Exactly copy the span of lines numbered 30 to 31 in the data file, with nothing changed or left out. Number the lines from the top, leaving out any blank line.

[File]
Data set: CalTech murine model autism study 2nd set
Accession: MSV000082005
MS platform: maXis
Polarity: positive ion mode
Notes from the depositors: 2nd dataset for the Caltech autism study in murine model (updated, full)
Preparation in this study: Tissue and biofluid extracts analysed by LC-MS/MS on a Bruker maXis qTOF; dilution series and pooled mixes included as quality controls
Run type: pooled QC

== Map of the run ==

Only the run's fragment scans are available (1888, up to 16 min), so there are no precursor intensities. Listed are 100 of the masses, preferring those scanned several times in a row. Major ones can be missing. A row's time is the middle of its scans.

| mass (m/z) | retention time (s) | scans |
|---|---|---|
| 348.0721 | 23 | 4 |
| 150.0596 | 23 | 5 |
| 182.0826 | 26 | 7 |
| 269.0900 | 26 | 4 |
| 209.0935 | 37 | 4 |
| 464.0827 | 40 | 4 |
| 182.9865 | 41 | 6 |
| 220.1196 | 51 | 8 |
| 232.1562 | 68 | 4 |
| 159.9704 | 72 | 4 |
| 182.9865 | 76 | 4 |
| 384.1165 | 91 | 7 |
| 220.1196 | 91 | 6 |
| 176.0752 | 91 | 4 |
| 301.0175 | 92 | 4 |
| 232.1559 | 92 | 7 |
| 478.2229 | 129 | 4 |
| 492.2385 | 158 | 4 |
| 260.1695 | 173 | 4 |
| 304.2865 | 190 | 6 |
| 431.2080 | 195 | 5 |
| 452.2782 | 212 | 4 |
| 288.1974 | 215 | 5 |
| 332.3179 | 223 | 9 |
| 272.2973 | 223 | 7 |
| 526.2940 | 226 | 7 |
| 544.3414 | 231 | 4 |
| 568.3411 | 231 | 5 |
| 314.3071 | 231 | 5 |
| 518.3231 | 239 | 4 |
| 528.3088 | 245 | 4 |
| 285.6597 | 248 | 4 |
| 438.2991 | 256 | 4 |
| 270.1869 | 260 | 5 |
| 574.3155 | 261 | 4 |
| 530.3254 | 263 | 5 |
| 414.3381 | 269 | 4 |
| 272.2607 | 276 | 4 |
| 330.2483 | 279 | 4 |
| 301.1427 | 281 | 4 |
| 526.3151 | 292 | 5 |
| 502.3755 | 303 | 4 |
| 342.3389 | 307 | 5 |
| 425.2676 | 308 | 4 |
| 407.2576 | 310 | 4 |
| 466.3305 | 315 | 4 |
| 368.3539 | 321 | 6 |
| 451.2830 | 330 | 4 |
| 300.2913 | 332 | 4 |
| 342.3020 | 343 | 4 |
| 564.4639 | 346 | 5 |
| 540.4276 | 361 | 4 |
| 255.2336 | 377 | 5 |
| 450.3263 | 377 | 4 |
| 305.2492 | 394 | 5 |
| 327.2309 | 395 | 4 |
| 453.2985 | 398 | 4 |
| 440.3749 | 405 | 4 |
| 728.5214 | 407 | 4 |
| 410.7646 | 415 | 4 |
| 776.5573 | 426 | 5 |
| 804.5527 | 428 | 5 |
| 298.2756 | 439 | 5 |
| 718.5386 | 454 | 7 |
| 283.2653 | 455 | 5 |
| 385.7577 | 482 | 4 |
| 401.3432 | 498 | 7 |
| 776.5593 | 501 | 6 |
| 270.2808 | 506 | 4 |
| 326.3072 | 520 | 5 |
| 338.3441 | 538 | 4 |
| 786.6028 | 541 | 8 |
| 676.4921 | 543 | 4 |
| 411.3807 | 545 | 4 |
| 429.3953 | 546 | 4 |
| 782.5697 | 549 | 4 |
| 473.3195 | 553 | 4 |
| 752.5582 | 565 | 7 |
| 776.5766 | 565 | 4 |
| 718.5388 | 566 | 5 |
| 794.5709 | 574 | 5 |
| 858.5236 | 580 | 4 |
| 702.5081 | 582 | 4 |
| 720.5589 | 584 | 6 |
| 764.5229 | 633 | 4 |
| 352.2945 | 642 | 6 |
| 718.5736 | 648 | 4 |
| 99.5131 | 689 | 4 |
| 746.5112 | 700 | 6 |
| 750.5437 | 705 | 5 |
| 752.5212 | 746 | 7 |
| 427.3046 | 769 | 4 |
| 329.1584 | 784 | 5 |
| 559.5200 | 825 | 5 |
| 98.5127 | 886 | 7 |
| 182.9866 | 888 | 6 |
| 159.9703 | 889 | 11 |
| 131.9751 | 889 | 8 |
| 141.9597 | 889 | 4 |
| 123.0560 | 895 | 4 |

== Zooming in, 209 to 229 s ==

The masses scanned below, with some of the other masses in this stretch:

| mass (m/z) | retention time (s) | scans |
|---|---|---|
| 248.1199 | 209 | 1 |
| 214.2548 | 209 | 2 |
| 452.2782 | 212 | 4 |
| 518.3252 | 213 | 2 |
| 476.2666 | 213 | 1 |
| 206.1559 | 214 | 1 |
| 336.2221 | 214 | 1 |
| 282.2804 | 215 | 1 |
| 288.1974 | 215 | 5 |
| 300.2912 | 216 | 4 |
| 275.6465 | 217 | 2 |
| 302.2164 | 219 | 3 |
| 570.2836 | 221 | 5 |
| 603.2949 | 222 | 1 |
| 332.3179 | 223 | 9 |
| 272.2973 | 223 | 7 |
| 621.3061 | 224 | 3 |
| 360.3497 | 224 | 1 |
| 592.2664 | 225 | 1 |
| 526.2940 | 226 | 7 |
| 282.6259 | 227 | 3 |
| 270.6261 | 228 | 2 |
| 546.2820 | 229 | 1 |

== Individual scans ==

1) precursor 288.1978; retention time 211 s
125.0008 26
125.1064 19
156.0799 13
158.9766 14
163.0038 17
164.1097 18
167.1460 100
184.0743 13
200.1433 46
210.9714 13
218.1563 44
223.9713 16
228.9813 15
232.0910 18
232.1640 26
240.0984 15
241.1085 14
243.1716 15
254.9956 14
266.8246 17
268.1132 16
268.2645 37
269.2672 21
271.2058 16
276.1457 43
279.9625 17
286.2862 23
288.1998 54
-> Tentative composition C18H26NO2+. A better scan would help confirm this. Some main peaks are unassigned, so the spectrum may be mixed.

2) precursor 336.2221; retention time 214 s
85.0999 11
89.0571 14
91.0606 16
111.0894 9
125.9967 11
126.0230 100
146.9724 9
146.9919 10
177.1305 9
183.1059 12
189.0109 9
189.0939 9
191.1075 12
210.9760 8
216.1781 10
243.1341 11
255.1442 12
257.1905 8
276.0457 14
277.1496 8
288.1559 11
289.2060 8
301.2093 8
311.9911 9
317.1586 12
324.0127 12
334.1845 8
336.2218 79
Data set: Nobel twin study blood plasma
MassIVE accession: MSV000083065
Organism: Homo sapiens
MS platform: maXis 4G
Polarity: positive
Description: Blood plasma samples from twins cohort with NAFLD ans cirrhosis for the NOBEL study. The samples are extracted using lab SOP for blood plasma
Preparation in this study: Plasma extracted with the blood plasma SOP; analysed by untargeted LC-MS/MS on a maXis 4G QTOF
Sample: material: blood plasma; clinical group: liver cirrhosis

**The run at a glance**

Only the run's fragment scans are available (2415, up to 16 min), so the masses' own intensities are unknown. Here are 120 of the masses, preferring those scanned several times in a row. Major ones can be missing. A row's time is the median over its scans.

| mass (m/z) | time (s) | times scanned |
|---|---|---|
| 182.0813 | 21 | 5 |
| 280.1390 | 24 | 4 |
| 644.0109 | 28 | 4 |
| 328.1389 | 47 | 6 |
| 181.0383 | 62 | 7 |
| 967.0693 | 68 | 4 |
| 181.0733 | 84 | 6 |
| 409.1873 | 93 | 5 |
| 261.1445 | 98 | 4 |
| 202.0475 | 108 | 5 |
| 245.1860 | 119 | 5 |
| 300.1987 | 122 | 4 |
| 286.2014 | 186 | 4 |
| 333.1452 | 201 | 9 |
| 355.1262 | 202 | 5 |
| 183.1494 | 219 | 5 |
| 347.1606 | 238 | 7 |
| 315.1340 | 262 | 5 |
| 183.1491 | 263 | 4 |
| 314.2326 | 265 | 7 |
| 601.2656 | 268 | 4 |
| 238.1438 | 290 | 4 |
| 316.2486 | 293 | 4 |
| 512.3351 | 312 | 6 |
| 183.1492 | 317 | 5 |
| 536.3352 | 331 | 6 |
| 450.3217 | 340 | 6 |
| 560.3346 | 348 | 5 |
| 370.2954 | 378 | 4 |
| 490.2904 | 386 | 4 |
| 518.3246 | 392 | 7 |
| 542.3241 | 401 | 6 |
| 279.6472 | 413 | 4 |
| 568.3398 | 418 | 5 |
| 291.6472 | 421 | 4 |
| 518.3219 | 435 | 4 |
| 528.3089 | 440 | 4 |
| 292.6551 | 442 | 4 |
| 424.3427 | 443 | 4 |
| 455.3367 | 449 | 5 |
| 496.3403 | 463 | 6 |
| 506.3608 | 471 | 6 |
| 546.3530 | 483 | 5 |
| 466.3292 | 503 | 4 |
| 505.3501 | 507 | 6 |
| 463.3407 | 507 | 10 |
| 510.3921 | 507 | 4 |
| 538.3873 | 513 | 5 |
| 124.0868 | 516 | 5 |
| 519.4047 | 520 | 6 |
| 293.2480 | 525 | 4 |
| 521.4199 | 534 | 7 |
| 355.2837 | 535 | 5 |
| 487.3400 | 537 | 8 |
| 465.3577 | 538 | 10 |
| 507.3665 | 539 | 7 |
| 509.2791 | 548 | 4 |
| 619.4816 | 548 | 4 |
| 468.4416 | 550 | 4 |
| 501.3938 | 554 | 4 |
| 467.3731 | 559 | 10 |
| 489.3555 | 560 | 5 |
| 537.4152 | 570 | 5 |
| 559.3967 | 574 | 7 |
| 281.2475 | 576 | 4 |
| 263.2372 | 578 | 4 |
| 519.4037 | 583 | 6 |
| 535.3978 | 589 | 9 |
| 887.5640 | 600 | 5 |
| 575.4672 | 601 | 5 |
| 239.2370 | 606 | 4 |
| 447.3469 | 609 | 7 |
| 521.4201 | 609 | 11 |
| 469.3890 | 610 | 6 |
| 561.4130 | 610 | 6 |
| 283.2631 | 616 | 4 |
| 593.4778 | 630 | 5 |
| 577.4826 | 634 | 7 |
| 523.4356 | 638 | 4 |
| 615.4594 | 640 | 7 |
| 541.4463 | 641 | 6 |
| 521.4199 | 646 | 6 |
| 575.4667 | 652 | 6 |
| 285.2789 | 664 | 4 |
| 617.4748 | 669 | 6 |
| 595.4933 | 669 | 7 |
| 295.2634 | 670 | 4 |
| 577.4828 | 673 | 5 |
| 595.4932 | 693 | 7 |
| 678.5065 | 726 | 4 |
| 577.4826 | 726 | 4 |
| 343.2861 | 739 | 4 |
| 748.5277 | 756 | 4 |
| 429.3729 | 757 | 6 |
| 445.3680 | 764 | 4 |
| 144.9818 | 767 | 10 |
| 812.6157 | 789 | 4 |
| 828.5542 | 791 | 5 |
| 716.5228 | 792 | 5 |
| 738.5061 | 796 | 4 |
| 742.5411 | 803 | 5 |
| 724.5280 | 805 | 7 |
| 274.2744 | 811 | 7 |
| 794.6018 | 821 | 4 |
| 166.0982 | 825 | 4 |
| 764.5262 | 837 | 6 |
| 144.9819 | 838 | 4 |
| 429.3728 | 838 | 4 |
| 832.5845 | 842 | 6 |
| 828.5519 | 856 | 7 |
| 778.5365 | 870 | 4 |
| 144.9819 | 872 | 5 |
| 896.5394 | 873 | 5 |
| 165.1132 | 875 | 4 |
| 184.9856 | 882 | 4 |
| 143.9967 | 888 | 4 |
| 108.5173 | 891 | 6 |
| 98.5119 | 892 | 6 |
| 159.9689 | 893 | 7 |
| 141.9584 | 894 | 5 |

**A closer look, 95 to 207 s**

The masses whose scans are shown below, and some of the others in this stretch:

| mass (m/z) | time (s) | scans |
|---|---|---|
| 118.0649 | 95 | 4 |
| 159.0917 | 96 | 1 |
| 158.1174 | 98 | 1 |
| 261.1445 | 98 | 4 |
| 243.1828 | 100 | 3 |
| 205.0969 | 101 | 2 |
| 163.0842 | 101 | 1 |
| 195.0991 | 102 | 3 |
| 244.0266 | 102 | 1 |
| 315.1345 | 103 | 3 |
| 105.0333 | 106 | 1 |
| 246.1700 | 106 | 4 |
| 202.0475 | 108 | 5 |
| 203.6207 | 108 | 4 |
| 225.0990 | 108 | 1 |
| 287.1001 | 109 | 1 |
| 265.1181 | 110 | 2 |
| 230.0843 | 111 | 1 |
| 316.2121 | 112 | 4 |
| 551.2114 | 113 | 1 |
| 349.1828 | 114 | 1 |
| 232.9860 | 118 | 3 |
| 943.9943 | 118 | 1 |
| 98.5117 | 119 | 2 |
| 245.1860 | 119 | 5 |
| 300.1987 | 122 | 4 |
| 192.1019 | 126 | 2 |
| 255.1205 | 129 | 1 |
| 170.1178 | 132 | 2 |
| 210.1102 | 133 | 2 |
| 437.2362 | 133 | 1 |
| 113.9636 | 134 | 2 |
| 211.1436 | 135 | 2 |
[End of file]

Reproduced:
| 260.1695 | 173 | 4 |
| 304.2865 | 190 | 6 |